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J Rheumatol. 2009 Mar;36(3):592-7. doi: 10.3899/jrheum.080699. Epub 2009 Feb 4.

Relationship between low bone mineral density and varus deformity in postmenopausal women with knee osteoarthritis.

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  • 1Department of Orthopaedic Surgery, Yokohama City University Medical Center, Yokohama City 232-0024, Japan.



To assess the relationship between bone mineral density (BMD) and varus deformity arising from bone structural changes caused by knee osteoarthritis (OA) in postmenopausal women.


This cross-sectional study involved 135 consecutive postmenopausal female patients who had varus knee OA and a Kellgren-Lawrence grade > or = 2. Knee radiographs were obtained with the patient standing on one leg, and subjects were classified into 3 tertile groups according to femorotibial angle, which was taken as a measure of varus knee OA severity. We also measured the 3 subangles that make up the femorotibial angle, and focused on the varus inclination of the tibial plateau. BMD was measured in the lumbar spine, femoral neck, and medial and lateral tibial condyles using dual-energy X-ray absorptiometry. Differences between femorotibial angle tertile groups were assessed, and associations between femorotibial sub-angles and BMD values at various points were evaluated.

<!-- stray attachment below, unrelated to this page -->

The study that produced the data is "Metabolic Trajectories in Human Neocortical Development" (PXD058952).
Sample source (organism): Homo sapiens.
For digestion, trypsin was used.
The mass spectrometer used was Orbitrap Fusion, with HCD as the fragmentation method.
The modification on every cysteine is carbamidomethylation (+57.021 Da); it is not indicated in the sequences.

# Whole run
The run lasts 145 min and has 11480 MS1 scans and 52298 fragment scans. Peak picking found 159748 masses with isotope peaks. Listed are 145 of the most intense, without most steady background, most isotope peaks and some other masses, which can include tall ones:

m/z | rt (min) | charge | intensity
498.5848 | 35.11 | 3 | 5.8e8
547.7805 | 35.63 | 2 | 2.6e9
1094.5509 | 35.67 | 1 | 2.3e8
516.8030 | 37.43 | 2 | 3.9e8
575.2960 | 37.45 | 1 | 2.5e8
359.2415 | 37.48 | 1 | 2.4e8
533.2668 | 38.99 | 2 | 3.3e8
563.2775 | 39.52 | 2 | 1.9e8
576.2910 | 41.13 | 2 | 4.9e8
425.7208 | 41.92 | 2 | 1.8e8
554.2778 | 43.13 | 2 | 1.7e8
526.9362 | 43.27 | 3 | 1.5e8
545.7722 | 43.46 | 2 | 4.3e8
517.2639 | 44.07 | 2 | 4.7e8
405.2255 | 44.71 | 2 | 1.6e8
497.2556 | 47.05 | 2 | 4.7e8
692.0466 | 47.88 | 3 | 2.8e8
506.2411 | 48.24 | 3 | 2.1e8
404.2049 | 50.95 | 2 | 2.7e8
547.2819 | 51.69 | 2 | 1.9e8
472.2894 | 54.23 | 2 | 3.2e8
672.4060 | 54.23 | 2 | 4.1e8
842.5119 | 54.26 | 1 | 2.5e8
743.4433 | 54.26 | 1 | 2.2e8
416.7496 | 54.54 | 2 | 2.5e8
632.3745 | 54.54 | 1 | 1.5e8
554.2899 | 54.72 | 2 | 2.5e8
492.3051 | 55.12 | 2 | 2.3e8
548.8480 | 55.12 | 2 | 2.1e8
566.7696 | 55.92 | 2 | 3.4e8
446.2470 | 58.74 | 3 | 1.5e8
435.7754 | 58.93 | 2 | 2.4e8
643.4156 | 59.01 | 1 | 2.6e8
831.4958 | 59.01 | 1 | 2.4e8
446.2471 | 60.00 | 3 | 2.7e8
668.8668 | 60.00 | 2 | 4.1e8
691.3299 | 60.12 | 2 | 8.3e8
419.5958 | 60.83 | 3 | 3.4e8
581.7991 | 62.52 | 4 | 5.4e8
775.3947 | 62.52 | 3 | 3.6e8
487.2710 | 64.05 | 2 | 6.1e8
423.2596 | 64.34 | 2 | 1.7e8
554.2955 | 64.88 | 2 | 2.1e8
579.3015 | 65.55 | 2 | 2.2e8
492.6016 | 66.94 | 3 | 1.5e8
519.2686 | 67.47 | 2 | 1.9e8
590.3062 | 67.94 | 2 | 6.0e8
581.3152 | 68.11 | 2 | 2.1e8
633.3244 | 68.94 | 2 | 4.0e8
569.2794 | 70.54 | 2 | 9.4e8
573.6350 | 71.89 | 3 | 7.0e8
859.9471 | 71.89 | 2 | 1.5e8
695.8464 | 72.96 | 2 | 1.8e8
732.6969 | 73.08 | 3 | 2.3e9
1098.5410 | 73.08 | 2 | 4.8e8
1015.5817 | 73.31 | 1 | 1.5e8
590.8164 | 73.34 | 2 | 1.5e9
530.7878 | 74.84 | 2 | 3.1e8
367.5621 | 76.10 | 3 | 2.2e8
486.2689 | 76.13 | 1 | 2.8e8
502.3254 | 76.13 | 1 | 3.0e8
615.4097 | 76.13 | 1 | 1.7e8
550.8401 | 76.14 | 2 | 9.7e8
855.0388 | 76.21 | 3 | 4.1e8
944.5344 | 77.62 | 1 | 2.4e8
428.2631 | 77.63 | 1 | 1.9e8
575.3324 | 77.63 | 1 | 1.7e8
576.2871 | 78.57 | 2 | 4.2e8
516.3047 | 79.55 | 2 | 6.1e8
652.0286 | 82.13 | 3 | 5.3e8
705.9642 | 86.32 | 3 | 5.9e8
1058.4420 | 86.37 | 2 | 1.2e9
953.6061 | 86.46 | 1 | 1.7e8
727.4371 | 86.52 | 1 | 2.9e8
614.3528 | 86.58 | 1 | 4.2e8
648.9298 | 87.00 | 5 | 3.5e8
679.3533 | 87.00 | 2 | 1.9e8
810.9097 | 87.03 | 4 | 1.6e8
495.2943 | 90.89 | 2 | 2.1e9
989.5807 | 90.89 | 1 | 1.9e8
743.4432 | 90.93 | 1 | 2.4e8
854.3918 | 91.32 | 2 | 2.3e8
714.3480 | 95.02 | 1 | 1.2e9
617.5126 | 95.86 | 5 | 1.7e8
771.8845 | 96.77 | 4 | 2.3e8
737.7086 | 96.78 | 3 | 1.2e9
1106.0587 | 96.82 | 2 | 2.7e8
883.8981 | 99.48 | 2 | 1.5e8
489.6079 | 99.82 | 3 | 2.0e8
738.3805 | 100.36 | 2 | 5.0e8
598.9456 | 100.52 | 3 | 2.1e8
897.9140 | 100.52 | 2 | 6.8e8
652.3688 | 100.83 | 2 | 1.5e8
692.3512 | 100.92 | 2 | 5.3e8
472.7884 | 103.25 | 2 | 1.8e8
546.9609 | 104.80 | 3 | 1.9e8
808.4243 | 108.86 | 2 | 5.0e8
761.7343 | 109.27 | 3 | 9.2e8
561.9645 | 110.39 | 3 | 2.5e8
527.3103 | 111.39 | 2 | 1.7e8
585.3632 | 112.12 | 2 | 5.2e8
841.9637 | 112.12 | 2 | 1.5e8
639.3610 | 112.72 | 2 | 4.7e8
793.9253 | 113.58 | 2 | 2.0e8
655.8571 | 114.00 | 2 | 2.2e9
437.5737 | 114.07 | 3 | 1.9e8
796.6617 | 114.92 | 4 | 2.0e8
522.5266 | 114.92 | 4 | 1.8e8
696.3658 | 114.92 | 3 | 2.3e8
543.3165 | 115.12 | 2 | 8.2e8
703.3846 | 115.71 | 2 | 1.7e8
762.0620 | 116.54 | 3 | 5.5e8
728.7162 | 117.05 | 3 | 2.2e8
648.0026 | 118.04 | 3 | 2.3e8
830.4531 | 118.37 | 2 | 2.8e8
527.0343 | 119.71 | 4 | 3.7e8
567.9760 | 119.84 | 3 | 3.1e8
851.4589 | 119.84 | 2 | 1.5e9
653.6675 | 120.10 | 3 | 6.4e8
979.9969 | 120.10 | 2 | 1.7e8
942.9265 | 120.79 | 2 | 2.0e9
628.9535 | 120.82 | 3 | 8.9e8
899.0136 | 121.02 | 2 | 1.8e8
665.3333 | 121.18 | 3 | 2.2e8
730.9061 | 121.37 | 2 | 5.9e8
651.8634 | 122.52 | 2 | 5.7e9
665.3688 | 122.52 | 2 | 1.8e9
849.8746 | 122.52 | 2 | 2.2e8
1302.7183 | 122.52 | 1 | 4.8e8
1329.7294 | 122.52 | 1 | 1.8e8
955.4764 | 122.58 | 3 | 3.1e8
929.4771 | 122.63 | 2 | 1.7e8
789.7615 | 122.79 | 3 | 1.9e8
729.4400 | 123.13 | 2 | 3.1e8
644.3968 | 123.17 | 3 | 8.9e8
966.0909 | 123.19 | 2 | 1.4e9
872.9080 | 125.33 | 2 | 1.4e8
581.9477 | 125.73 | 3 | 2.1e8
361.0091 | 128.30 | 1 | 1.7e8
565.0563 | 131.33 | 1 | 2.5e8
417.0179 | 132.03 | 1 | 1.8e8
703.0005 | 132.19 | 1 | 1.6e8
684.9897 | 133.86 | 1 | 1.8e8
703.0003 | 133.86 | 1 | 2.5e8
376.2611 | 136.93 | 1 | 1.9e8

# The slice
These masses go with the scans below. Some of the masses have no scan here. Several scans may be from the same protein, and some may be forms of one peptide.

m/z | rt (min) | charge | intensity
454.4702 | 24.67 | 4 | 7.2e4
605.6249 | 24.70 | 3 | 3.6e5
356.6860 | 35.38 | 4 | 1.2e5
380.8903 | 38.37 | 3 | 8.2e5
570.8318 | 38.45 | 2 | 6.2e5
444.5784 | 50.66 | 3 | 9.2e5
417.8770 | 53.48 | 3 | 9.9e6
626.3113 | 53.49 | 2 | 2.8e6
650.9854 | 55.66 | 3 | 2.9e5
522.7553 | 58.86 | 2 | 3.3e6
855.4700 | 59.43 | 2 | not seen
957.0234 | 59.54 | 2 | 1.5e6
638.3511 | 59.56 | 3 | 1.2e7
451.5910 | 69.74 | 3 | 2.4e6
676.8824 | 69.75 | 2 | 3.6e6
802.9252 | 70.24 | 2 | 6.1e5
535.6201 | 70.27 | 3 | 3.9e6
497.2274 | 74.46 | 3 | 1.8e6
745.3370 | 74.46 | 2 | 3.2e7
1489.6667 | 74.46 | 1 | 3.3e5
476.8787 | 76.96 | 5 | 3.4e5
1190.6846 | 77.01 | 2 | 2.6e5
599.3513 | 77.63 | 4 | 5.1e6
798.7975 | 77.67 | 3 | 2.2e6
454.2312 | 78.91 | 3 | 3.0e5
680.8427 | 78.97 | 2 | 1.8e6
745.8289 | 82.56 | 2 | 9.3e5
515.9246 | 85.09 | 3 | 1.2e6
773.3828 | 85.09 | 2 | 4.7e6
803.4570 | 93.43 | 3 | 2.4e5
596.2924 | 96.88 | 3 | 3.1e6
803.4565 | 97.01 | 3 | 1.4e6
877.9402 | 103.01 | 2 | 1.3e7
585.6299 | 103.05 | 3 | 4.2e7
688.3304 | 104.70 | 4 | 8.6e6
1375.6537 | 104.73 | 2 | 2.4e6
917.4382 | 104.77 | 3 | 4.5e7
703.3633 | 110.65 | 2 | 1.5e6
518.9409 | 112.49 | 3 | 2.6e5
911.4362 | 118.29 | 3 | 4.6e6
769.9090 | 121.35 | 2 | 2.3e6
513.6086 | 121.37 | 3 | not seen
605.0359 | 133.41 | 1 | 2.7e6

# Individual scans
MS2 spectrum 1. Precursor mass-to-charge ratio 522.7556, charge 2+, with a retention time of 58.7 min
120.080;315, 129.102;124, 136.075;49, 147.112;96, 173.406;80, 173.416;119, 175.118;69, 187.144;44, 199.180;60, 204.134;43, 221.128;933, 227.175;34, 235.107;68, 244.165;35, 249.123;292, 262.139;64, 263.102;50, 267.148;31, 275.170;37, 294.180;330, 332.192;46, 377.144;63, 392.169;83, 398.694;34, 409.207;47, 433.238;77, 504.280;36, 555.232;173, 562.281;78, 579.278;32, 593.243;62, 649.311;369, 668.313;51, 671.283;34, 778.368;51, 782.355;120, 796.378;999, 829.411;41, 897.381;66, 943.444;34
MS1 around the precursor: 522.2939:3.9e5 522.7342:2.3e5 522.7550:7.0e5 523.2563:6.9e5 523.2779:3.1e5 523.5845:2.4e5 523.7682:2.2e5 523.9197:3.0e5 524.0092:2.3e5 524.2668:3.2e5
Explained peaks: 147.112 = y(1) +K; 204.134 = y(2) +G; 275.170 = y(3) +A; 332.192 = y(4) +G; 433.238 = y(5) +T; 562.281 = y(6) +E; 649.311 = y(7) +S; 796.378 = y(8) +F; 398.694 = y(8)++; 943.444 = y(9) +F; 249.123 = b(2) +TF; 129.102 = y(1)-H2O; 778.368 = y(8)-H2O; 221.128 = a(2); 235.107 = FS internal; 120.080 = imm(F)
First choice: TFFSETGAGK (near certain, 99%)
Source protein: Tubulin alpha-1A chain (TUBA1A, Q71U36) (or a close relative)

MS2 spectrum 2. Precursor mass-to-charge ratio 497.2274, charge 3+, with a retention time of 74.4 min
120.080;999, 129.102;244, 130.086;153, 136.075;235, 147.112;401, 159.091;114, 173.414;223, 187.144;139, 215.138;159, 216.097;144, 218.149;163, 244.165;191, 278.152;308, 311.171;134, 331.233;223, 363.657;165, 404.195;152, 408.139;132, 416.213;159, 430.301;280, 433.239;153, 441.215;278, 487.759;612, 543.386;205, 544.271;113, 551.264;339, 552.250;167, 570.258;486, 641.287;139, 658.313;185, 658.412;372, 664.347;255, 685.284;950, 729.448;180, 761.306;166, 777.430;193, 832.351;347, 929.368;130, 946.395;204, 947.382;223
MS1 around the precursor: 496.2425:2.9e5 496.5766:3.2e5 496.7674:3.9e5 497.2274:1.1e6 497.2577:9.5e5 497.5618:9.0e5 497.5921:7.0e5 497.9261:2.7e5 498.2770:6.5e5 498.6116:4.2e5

After adjustment for age and body mass index, there was no significant association between the varus inclination of the tibial plateau and lumbar spine BMD. A weak but statistically significant negative correlation existed between varus inclination of the tibial plateau and BMD at the ipsilateral proximal femur and lateral tibial condyle.


Varus inclination of the tibial plateau was significantly more severe in the femorotibial angle tertile 3 group, and in patients with lower BMD in the ipsilateral lower limb. Varus knee OA may result not only from cartilage loss but also from structural changes of the bone.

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